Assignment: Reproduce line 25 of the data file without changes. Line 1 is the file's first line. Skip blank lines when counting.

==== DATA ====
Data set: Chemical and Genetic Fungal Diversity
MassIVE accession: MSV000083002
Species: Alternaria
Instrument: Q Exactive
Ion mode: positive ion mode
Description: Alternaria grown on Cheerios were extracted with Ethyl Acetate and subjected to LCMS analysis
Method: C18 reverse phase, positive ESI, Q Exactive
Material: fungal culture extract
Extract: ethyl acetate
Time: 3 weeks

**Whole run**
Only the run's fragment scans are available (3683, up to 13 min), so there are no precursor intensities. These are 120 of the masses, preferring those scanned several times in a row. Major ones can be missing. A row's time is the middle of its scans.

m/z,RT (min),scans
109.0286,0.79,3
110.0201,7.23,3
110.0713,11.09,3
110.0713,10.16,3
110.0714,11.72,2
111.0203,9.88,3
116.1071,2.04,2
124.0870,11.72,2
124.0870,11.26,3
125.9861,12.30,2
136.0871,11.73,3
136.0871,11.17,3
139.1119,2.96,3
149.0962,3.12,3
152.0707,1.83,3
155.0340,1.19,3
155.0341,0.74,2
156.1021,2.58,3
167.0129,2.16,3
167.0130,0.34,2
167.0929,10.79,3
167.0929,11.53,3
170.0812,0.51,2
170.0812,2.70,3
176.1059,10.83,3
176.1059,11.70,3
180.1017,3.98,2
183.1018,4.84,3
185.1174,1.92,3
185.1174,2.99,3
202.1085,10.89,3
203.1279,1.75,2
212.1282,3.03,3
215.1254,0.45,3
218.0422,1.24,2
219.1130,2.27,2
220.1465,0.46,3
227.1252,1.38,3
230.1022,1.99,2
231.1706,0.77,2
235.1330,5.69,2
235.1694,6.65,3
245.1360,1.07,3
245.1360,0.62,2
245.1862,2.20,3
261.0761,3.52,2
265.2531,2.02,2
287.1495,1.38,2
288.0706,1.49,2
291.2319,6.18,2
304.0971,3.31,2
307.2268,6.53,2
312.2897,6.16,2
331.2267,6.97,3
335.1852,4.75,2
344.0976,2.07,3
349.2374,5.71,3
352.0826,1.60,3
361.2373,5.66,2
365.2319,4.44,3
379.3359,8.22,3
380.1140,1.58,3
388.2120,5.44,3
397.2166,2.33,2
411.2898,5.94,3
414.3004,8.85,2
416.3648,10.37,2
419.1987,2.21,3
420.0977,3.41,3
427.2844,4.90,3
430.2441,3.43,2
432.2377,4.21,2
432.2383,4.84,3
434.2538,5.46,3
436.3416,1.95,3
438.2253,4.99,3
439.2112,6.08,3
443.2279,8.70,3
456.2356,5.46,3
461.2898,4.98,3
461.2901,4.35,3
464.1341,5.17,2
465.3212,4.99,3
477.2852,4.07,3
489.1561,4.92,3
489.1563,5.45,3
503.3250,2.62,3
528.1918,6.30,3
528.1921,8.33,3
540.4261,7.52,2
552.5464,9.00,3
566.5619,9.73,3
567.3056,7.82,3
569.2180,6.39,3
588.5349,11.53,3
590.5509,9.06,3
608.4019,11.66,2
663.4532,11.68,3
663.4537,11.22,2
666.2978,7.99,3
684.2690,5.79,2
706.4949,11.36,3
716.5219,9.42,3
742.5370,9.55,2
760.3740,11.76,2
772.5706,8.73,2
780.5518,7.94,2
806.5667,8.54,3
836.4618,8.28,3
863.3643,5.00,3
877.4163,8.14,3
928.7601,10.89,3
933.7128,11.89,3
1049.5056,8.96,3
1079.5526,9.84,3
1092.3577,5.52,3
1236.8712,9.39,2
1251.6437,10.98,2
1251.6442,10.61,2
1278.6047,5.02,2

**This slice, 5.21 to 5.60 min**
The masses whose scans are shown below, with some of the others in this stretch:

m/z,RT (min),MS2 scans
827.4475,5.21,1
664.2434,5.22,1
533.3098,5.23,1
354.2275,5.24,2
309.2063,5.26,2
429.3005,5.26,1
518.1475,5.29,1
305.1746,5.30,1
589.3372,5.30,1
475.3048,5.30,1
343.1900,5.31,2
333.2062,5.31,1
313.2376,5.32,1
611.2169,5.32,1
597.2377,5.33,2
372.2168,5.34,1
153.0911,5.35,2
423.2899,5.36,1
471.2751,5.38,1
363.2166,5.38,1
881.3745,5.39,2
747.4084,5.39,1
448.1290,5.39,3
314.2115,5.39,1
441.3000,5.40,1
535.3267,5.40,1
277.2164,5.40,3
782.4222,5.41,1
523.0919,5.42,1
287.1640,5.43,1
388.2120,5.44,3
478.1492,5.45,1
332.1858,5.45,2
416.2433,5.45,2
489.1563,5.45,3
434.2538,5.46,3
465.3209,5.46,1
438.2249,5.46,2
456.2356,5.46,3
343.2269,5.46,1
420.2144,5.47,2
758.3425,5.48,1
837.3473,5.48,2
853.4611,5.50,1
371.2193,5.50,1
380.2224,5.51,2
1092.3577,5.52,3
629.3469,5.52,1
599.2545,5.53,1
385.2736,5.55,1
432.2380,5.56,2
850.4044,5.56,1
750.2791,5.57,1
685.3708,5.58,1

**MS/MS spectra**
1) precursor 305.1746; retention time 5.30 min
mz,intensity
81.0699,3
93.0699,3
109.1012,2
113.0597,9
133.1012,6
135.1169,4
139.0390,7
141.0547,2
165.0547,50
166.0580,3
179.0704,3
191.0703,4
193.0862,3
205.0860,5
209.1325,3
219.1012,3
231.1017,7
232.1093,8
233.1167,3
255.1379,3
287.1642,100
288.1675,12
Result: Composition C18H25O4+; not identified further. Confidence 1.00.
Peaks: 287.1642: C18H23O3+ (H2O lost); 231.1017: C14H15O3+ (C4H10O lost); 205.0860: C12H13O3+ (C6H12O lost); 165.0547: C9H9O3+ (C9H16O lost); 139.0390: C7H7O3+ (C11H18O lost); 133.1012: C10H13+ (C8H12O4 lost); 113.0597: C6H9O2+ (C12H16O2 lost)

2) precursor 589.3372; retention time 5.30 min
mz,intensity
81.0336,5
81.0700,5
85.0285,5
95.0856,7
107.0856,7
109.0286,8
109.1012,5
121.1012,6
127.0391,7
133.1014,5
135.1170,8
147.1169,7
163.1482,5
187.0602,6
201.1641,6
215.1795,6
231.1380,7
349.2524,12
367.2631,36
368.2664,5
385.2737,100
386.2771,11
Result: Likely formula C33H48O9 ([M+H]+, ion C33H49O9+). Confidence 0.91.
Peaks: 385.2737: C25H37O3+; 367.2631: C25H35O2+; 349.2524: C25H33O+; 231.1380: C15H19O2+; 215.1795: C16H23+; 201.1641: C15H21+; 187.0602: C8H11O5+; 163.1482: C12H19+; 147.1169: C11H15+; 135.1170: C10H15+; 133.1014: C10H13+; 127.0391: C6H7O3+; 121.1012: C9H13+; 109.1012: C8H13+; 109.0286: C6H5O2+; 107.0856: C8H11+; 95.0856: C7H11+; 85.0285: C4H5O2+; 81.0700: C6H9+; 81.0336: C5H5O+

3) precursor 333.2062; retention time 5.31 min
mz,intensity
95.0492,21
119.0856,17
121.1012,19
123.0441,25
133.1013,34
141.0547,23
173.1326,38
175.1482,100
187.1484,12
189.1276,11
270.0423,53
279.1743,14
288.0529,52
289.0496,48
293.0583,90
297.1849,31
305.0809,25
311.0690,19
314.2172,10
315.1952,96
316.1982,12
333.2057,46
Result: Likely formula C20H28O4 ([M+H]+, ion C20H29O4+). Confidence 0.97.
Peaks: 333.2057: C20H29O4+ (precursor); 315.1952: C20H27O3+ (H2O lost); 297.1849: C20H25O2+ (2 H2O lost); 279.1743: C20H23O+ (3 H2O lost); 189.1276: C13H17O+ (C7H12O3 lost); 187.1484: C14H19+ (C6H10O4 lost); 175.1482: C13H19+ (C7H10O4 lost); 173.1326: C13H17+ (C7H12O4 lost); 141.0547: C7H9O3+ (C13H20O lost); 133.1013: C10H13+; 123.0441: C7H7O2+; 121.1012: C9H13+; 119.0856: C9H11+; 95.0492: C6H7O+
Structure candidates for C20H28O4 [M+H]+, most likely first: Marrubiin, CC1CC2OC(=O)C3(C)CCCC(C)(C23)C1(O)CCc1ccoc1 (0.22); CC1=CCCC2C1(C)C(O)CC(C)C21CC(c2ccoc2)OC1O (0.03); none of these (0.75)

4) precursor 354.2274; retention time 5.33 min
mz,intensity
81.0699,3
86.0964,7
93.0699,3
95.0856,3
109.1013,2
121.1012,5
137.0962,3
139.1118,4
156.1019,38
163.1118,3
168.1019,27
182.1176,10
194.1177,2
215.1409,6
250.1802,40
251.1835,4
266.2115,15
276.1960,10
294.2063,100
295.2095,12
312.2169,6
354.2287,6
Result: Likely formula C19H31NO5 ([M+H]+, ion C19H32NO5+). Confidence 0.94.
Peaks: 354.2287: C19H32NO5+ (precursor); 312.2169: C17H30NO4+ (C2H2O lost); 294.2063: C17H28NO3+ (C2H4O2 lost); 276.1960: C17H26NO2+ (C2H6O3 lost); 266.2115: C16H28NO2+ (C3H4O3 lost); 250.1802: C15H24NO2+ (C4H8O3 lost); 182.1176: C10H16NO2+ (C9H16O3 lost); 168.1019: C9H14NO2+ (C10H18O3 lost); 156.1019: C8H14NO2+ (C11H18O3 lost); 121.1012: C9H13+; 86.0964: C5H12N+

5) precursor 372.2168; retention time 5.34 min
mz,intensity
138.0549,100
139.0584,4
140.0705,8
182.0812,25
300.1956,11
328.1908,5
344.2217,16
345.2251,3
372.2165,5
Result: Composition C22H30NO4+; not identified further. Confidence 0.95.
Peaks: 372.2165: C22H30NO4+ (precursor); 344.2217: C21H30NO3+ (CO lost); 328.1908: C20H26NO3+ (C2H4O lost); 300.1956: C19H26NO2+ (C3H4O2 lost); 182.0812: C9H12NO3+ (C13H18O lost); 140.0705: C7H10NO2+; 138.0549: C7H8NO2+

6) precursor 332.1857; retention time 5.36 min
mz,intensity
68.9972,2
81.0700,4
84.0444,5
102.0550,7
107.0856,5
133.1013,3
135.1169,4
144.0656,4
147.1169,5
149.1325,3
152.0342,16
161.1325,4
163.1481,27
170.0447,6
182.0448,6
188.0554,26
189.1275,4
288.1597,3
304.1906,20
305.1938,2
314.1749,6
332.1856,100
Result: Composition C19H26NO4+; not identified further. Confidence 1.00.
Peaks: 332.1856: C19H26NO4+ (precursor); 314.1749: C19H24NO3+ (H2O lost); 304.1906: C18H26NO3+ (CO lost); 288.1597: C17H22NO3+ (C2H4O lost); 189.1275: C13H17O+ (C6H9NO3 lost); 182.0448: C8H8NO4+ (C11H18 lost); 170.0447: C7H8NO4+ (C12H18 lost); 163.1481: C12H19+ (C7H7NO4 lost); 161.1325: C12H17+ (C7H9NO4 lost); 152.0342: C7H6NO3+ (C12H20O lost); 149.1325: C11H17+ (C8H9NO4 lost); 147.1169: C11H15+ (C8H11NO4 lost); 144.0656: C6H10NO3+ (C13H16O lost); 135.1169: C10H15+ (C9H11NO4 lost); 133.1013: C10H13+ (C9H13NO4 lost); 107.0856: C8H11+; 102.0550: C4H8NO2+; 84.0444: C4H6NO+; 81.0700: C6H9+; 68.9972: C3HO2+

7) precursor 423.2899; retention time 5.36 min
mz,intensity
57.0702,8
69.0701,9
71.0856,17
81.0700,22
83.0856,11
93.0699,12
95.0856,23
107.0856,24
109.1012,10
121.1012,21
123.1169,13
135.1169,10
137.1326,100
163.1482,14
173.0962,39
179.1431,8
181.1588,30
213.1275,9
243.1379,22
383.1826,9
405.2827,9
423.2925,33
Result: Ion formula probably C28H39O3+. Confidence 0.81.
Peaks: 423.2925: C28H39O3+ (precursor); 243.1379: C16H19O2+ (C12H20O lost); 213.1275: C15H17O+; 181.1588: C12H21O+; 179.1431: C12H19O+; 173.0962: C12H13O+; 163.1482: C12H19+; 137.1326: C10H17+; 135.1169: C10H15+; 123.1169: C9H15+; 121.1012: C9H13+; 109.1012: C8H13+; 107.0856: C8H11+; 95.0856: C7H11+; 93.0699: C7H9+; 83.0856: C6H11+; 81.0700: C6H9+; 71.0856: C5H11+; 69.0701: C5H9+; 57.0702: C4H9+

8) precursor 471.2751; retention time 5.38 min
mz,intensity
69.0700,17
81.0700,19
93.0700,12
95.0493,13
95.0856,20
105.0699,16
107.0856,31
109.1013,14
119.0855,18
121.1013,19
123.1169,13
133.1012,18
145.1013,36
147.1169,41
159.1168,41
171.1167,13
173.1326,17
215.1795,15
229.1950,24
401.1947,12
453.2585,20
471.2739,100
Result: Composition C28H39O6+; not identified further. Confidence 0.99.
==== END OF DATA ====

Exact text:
136.0871,11.17,3